The Royal New Brunswick Regiment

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The Royal New Brunswick Regiment
RNBR cap badge.jpg
The cap badge of the Royal New Brunswick Regiment.
Active 10 September 1869 – present
Country Canada
Branch Primary Reserve
Type Line infantry
Role Light infantry
Size One battalions
Part of Royal Canadian Infantry Corps
Motto Spem-Reduxit (Hope Restored)
March "The Hundred Pipers" followed by "The Old North Shore"
Commanders
Colonel-in-Chief H.M Queen Elizabeth II

The Royal New Brunswick Regiment (RNBR) is a reserve infantry regiment of the Canadian Army based in New Brunswick. The Royal New Brunswick Regiment is part of 37 Canadian Brigade Group, 5th Canadian Division.[1] From 1954 to 2012 it consisted of two battalions, but in 2012 the 2nd Battalion was reorganized as a distinct regiment, the North Shore Regiment.[2] The RNBR holds 65 battle honours.

Present structure[edit]

Battalion Home
1st Battalion, The Royal New Brunswick Regiment (1RNBR) (Carleton and York) Fredericton, Edmundston, Grand Falls, and Saint John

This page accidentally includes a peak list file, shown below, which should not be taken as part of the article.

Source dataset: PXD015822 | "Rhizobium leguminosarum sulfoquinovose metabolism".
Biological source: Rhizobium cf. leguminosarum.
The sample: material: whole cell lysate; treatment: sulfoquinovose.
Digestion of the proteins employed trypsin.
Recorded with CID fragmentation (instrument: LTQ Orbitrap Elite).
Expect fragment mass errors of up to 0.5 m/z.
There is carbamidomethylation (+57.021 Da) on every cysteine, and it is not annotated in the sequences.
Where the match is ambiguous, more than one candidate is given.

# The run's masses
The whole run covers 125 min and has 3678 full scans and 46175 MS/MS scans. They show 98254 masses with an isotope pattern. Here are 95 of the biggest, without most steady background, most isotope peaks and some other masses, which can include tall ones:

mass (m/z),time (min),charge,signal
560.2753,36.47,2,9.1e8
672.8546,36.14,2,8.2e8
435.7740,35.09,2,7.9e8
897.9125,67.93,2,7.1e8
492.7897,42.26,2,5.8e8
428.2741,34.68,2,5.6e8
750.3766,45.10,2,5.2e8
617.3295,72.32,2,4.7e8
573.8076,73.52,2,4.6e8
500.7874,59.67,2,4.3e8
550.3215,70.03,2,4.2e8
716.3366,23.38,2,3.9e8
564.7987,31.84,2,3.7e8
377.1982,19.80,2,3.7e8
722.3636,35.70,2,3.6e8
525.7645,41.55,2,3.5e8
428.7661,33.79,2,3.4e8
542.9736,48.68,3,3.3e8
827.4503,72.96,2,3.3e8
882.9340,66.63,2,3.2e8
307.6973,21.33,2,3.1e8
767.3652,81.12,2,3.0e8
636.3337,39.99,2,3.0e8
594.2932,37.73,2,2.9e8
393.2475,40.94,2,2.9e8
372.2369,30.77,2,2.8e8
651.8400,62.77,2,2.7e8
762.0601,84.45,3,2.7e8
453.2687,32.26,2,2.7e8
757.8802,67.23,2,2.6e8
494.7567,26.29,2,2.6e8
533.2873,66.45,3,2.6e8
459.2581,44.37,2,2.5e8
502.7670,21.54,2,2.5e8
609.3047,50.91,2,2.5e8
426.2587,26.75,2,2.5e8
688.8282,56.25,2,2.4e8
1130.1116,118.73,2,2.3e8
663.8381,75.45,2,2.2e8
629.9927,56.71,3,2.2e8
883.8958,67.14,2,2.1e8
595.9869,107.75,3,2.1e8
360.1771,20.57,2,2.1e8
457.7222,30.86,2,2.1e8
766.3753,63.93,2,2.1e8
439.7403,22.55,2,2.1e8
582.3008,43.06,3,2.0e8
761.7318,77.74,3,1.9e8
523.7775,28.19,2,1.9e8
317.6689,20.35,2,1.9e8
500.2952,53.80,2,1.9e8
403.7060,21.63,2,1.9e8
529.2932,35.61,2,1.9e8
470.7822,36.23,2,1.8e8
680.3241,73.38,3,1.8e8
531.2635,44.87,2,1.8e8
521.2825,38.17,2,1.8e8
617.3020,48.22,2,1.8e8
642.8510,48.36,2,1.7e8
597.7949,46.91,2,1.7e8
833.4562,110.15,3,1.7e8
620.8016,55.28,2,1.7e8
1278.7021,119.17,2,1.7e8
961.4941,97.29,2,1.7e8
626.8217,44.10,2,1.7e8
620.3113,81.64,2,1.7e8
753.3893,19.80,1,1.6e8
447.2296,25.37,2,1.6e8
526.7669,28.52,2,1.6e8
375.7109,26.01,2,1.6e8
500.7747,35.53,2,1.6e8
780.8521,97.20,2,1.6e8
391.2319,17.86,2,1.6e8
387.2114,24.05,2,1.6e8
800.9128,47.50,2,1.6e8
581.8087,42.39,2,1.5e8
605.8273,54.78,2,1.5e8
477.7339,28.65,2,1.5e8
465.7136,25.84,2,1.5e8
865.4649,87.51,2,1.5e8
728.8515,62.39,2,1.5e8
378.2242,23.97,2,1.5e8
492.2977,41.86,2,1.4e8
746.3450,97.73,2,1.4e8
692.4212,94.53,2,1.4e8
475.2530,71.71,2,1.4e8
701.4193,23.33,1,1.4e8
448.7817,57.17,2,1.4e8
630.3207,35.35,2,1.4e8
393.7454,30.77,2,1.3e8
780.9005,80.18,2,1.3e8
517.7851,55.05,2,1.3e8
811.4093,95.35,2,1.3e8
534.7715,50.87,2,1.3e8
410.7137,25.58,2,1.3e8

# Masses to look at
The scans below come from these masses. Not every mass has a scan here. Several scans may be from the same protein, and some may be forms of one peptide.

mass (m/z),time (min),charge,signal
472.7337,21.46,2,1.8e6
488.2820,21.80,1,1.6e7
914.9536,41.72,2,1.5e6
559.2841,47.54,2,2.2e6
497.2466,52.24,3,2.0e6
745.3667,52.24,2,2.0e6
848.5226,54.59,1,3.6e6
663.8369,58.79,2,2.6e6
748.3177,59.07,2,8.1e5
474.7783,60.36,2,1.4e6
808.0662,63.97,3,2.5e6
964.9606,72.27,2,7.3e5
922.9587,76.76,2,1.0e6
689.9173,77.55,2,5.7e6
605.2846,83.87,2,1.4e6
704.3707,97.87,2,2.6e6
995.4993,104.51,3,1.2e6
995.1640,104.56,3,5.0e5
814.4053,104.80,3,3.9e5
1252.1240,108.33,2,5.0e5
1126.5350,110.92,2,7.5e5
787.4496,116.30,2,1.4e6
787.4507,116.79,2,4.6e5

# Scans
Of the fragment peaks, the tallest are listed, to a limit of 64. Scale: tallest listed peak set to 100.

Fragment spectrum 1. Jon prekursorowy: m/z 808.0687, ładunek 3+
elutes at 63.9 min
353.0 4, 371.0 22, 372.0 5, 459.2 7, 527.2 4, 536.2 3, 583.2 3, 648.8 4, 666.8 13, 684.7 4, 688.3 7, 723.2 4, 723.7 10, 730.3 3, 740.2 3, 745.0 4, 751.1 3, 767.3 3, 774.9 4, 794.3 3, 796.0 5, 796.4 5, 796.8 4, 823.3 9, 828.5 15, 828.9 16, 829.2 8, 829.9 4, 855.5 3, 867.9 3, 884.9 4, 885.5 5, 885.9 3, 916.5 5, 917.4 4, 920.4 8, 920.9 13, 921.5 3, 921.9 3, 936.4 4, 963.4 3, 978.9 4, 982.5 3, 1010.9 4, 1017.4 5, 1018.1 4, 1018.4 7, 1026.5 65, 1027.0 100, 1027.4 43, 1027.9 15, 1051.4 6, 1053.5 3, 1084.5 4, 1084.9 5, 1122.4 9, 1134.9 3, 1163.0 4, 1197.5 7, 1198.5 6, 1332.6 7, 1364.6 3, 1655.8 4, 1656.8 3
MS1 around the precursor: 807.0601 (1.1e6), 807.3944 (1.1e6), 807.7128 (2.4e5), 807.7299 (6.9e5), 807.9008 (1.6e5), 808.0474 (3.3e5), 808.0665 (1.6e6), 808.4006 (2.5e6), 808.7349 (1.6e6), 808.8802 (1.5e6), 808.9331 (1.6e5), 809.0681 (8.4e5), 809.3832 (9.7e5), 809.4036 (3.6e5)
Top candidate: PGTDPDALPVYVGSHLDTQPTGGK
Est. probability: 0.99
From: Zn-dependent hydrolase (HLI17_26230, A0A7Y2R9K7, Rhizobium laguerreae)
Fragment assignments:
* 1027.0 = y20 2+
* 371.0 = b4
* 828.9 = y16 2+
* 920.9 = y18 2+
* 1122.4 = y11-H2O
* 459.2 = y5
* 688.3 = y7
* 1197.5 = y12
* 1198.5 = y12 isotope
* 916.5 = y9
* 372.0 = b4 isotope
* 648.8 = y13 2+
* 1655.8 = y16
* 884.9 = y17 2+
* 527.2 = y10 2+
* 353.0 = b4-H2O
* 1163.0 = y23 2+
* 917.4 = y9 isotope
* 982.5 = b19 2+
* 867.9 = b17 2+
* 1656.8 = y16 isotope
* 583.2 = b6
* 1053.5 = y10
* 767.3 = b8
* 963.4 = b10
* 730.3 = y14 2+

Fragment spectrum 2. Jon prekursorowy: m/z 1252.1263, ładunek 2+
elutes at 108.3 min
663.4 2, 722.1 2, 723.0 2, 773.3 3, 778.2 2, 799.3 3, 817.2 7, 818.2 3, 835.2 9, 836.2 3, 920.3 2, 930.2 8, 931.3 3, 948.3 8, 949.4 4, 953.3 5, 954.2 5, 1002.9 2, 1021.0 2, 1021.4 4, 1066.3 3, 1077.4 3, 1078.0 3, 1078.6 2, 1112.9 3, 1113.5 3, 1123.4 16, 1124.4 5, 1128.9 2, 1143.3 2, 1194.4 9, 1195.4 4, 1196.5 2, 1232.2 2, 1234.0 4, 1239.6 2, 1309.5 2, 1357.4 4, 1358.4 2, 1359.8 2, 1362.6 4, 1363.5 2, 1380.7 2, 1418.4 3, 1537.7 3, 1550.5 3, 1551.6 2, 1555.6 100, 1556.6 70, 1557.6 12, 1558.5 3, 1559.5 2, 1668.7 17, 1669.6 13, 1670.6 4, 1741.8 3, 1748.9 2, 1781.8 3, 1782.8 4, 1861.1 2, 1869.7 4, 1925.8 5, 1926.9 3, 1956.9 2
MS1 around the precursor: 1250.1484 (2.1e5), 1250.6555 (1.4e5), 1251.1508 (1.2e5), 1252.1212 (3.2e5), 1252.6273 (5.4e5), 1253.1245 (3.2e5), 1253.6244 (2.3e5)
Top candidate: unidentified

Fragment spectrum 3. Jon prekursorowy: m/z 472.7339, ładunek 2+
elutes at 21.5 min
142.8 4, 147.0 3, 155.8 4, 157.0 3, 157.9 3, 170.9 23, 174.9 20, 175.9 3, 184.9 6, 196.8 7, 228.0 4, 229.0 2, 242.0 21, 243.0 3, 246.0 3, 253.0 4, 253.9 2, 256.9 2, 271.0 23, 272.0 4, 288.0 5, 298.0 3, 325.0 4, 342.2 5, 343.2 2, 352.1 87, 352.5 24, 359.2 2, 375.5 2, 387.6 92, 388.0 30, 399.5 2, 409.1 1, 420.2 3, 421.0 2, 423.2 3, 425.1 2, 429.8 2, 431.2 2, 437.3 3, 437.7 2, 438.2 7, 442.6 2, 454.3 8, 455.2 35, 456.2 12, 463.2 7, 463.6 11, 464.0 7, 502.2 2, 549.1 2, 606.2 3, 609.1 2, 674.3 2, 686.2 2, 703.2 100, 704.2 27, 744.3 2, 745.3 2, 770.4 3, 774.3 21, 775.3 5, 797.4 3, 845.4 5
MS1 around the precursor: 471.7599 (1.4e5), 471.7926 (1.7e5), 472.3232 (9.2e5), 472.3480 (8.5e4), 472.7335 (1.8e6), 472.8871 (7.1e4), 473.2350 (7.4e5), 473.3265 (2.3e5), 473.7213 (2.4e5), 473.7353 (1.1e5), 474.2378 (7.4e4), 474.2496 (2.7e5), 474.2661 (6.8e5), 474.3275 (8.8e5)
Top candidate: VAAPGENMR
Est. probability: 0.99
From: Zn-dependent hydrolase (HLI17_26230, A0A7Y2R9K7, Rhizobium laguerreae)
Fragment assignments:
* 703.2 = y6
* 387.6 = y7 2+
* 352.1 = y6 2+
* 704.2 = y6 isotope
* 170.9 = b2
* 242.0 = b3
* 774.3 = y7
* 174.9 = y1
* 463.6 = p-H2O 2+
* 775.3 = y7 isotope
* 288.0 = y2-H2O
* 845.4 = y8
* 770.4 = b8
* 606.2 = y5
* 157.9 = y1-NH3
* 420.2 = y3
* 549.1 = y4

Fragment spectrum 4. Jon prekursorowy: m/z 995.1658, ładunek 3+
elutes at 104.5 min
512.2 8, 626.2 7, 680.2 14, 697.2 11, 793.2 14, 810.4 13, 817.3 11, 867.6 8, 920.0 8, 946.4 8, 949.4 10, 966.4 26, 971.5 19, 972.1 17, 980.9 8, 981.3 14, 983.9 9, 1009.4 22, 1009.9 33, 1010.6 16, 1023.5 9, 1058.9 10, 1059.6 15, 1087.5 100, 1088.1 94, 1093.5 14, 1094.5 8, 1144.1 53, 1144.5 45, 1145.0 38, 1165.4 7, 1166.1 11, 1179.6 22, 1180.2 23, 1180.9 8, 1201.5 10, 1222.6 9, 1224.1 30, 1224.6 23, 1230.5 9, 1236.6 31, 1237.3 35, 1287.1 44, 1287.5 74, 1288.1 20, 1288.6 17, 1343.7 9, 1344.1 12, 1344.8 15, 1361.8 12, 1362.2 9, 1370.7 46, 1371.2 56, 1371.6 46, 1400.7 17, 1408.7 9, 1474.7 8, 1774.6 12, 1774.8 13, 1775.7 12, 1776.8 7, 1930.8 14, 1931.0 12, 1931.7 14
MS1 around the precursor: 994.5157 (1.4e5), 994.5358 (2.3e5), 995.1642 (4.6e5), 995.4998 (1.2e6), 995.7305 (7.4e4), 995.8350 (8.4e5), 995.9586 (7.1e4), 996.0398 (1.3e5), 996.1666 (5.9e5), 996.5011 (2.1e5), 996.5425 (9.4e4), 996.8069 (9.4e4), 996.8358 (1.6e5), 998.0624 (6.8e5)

Lineage[edit]

The Royal New Brunswick Regiment[edit]

  • Formed 10 September 1869 in Woodstock, New Brunswick as The Carleton Light Infantry
  • Redesignated 5 November 1869 as the 67th The Carleton Light Infantry
  • Redesignated 8 May 1900 as the 67th Regiment "Carleton Light Infantry"
  • Redesignated 15 March 1920 as The Carleton Light Infantry
  • Amalgamated 15 December 1936 with The York Regiment and renamed The Carleton and York Regiment
  • Redesignated 7 November 1940 as the 2nd (Reserve) Battalion, The Carleton and York Regiment
  • Redesignated 1 November 1945 as The Carleton and York Regiment
  • Amalgamated 31 October 1954 The New Brunswick Scottish and redesignated the 1st Battalion, The New Brunswick Regiment (Carleton and York)
  • 18 May 1956 regiment redesignated as The Royal New Brunswick Regiment.[3]

On 4 May 1951, The Carleton and York Regiment mobilized two temporary Active Force companies designated "E" and "F" Company. "E" Company was reduced to nil strength upon its personnel being incorporated into the 1st Canadian Infantry Battalion (later the 3rd Battalion, The Canadian Guards) for service in Germany with the North Atlantic Treaty Organization, and was disbanded on 29 July 1953. "F" Company was initially used as a reinforcement pool for "E" Company. On 15 May 1952, it was reduced to nil strength, upon its personnel being absorbed by the newly formed 2nd Canadian Infantry Battalion (later the 4th Battalion, The Canadian Guards) for service in Korea with the United Nations and was disbanded on 29 July 1953.[4]